After putting up four nets we went back to the first one to find a Redwing, first bird of the day. We barely had time to process the Redwing and down a coffee before parties of Fieldfares arrived from the north; most of them were large groups numbering anything from 40 or more birds to flocks of 200+. Between 0730 and 0830 we counted 750+ Fieldfares, but with much smaller numbers of Redwings. After the initial movement both species slowed down a little then trickled through, but in total we think 1050+ Fieldfares and 100+ Redwings moved through the site between 0730 and midday when we left.



If only we had caught the thrushes in similar numbers to those seen, but the two species are difficult to trap. However we did have a very successful and interesting session in the ringing, migration monitoring and general birding. We caught 39 birds of 10 species, 38 new and 1 recaptured Great Tit. New birds: 13 Reed Bunting, 4 Fieldfare, 3 Redwing, 3 Goldcrest, 2 Goldfinch, 7 Chaffinch, 3 Blue Tit, 1 Great Tit, 1 Dunnock and 1 male Blackcap. The Reed Buntings split 10/3 in favour of juveniles.

Blackcap - juvenile male



In trying to monitor the visible migration we suffered from the eternal problem of “vis miggers” on clear mornings with good visibility – high flying birds that can be both audible and often detectable, but many others up there in the blue being less accommodating in calling at the right moment, or remaining invisible. Also it was inevitable we missed birds that we couldn’t see or hear as we toured through the planation concentrating on our net rounds. But we did count the following birds, generally north to south: 30+ Reed Bunting, 12 Meadow Pipit, 8 Siskin, 1 Redpoll sp, 50+ Chaffinch, 4 Brambling, 2 Yellowhammer, 30+ Goldfinch, 2 Greenfinch.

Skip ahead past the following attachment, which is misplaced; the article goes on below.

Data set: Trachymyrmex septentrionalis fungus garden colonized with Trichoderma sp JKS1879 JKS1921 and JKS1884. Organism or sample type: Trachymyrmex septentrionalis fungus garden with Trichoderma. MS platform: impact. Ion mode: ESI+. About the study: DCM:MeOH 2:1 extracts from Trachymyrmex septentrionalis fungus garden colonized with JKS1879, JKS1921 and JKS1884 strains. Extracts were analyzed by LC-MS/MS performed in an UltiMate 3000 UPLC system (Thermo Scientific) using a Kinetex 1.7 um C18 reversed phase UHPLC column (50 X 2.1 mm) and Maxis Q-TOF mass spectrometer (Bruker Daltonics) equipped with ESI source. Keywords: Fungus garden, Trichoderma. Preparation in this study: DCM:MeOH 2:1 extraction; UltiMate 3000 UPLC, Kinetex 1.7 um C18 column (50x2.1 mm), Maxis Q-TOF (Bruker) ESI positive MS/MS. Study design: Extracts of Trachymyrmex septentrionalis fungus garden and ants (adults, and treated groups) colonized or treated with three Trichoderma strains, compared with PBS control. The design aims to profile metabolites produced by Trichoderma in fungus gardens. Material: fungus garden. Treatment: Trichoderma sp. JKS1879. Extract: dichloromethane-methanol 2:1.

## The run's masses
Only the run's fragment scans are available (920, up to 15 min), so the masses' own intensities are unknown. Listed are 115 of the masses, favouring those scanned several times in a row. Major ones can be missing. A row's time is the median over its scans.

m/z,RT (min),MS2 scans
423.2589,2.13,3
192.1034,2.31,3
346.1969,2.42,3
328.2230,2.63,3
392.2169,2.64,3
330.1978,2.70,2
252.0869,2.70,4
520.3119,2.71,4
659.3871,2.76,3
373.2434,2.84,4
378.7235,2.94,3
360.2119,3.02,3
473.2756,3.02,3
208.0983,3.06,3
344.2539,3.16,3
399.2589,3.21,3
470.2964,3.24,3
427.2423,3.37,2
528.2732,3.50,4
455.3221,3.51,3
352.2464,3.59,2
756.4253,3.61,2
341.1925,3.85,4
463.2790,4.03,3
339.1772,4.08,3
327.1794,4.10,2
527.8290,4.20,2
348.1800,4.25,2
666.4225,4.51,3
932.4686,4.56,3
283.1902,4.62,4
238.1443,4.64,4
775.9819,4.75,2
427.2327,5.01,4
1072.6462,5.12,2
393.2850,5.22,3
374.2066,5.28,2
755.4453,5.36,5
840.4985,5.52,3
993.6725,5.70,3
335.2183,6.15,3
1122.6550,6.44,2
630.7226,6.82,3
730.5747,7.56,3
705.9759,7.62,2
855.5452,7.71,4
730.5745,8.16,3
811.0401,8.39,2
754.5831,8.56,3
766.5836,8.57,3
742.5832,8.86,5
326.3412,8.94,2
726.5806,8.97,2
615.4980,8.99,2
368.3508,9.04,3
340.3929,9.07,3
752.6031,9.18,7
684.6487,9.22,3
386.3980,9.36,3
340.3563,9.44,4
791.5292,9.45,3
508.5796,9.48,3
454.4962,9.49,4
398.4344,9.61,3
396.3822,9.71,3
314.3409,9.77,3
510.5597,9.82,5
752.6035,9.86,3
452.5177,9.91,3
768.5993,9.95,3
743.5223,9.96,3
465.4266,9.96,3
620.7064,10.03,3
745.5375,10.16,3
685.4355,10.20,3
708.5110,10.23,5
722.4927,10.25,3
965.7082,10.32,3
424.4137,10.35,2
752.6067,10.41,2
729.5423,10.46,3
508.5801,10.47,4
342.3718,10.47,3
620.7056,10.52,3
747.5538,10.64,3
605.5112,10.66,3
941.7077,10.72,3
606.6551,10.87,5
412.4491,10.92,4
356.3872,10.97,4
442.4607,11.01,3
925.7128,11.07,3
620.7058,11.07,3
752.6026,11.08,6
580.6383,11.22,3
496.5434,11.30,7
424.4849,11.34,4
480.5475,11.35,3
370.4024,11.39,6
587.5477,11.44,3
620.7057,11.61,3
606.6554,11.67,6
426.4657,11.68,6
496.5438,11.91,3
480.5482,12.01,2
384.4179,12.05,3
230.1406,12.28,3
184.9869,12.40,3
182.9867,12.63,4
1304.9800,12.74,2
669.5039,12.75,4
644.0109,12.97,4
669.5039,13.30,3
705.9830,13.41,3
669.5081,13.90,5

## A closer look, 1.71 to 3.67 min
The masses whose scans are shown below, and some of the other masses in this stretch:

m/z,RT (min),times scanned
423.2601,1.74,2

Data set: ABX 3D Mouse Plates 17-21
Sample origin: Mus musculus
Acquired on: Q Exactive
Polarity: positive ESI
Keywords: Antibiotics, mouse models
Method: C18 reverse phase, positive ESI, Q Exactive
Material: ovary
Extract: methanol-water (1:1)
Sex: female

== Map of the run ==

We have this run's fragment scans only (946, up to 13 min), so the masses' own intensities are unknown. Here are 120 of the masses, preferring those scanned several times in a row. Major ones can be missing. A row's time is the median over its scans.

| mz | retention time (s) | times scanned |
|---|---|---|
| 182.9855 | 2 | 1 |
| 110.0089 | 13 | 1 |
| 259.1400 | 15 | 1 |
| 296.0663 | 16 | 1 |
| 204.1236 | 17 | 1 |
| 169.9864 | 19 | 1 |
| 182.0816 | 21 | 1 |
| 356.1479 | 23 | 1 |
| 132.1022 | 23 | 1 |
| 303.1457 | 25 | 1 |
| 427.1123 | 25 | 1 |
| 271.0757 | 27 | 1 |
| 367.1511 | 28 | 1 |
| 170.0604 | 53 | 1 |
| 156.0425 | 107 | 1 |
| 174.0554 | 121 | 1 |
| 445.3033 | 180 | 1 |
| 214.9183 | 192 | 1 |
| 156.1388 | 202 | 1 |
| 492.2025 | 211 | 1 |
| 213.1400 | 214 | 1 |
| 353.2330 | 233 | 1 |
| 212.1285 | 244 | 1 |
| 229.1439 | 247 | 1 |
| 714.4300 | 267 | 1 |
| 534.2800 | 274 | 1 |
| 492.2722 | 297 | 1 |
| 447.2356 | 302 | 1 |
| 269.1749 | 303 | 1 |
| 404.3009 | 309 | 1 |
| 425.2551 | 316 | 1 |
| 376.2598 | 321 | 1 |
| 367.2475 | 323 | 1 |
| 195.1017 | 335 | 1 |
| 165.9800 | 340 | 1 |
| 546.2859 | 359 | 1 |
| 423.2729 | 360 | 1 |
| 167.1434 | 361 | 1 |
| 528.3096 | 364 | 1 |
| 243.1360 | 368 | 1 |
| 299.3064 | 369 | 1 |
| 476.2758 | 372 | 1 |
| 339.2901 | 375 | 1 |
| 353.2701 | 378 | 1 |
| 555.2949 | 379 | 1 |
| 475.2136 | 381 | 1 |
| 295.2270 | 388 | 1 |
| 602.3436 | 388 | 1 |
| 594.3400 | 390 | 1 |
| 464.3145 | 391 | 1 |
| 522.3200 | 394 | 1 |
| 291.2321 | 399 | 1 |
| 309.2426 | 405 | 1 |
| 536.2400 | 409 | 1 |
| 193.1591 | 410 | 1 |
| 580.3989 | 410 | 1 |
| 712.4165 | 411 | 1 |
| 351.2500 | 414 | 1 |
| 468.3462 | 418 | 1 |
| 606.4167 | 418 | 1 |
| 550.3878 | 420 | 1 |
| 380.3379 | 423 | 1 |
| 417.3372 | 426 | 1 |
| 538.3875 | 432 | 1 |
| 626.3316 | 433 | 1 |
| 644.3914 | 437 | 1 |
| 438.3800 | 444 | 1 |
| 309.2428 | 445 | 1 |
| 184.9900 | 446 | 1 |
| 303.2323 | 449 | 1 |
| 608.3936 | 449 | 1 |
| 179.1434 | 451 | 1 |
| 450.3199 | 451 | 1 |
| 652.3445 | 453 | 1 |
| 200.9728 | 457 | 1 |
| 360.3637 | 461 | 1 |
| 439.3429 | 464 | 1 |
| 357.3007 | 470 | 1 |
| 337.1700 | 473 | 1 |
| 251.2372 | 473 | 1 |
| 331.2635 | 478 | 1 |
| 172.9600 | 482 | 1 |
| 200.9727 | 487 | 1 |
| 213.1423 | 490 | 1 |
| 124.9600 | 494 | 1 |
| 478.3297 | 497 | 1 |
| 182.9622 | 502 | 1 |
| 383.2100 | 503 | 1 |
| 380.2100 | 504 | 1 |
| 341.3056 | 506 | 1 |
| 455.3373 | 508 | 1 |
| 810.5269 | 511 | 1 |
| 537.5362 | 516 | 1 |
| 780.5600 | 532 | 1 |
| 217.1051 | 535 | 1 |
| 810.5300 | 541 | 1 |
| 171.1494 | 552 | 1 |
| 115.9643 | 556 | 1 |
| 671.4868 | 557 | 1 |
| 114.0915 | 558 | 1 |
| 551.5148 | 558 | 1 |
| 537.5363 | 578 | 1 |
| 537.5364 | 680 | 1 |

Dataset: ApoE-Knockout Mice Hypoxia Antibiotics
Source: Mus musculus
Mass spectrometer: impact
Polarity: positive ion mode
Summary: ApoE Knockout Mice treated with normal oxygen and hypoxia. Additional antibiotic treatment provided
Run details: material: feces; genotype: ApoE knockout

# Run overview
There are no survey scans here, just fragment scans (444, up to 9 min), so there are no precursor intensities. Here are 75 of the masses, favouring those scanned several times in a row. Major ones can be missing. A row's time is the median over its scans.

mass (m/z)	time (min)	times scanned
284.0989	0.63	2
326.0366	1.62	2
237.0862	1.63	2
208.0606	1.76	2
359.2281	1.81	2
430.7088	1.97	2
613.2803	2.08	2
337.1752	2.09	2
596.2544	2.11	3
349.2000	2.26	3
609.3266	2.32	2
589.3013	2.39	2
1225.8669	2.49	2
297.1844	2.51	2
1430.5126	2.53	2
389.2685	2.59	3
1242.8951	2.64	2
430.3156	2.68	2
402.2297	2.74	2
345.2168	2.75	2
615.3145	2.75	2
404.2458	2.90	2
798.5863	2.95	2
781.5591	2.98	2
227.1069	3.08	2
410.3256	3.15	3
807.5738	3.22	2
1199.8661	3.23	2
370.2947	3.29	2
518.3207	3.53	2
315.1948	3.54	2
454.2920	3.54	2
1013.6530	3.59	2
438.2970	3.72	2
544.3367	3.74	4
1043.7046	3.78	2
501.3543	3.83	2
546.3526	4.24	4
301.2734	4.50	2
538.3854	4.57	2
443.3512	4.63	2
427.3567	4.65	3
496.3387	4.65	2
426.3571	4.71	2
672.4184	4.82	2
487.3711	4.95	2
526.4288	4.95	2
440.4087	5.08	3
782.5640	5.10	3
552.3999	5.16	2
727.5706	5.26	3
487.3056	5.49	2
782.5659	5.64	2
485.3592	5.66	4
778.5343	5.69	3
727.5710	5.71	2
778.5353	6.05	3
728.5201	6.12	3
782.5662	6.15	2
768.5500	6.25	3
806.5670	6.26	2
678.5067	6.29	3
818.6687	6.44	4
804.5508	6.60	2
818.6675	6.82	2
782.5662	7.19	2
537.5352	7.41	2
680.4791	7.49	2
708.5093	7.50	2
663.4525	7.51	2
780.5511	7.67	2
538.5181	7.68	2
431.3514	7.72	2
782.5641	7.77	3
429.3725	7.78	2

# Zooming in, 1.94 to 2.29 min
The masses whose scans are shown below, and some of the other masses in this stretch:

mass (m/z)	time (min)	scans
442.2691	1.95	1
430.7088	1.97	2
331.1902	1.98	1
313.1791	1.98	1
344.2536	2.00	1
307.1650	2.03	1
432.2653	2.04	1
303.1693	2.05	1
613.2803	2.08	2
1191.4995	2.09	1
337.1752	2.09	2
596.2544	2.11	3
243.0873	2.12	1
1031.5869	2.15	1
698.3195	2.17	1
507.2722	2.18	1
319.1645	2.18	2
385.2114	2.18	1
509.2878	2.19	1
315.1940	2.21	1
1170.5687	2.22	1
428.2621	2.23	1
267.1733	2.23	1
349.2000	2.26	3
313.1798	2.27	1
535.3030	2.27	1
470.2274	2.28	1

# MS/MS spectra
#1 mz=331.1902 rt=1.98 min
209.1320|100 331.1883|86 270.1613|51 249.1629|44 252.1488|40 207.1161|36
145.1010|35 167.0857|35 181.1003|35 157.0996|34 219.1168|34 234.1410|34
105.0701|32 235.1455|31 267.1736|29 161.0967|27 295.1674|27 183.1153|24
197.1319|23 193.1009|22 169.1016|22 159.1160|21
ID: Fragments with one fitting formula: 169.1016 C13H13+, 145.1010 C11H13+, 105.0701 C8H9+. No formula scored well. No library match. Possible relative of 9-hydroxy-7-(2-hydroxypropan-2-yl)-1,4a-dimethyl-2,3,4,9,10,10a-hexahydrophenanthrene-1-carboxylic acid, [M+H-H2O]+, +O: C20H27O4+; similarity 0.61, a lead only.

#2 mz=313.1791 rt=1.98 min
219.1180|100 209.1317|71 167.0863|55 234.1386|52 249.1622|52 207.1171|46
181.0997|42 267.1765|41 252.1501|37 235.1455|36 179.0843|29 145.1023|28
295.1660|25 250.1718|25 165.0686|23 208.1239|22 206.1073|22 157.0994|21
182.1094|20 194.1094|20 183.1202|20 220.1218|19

An unusual bird on site this morning was a Bullfinch, in this case a brightly coloured male that both showed and called briefly near our nets before doing a disappearing act. The Bullfinch is a scarce bird in the Fylde area. It's not my photograph I’m afraid, but certainly a good one taken at Pennington Flash.

Bullfinch - M. Jobling

Mixed “Others” this morning were: 50+ Skylark, 1 Whooper Swan flying west, 5+ Snipe, 2 Kestrel, 3 Buzzard and thousands of Pink-footed Goose landing on nearby Pilling Moss.

On the way off the farm I visited the Little Owl again, got a slightly better picture than yesterday, and then a hundred yards away I saw a second bird of a separate but known pairing.

Little Owl

There can’t be anyone that doesn’t know about a potentially plastic Red-breasted Goose amongst the thousands of proper Pink-footed Geese today at Pilling. Here’s a picture to whet the appetite or not depending upon your point of view.

Red-breasted Goose

Saturday, October 23, 2010

Out Of The Rain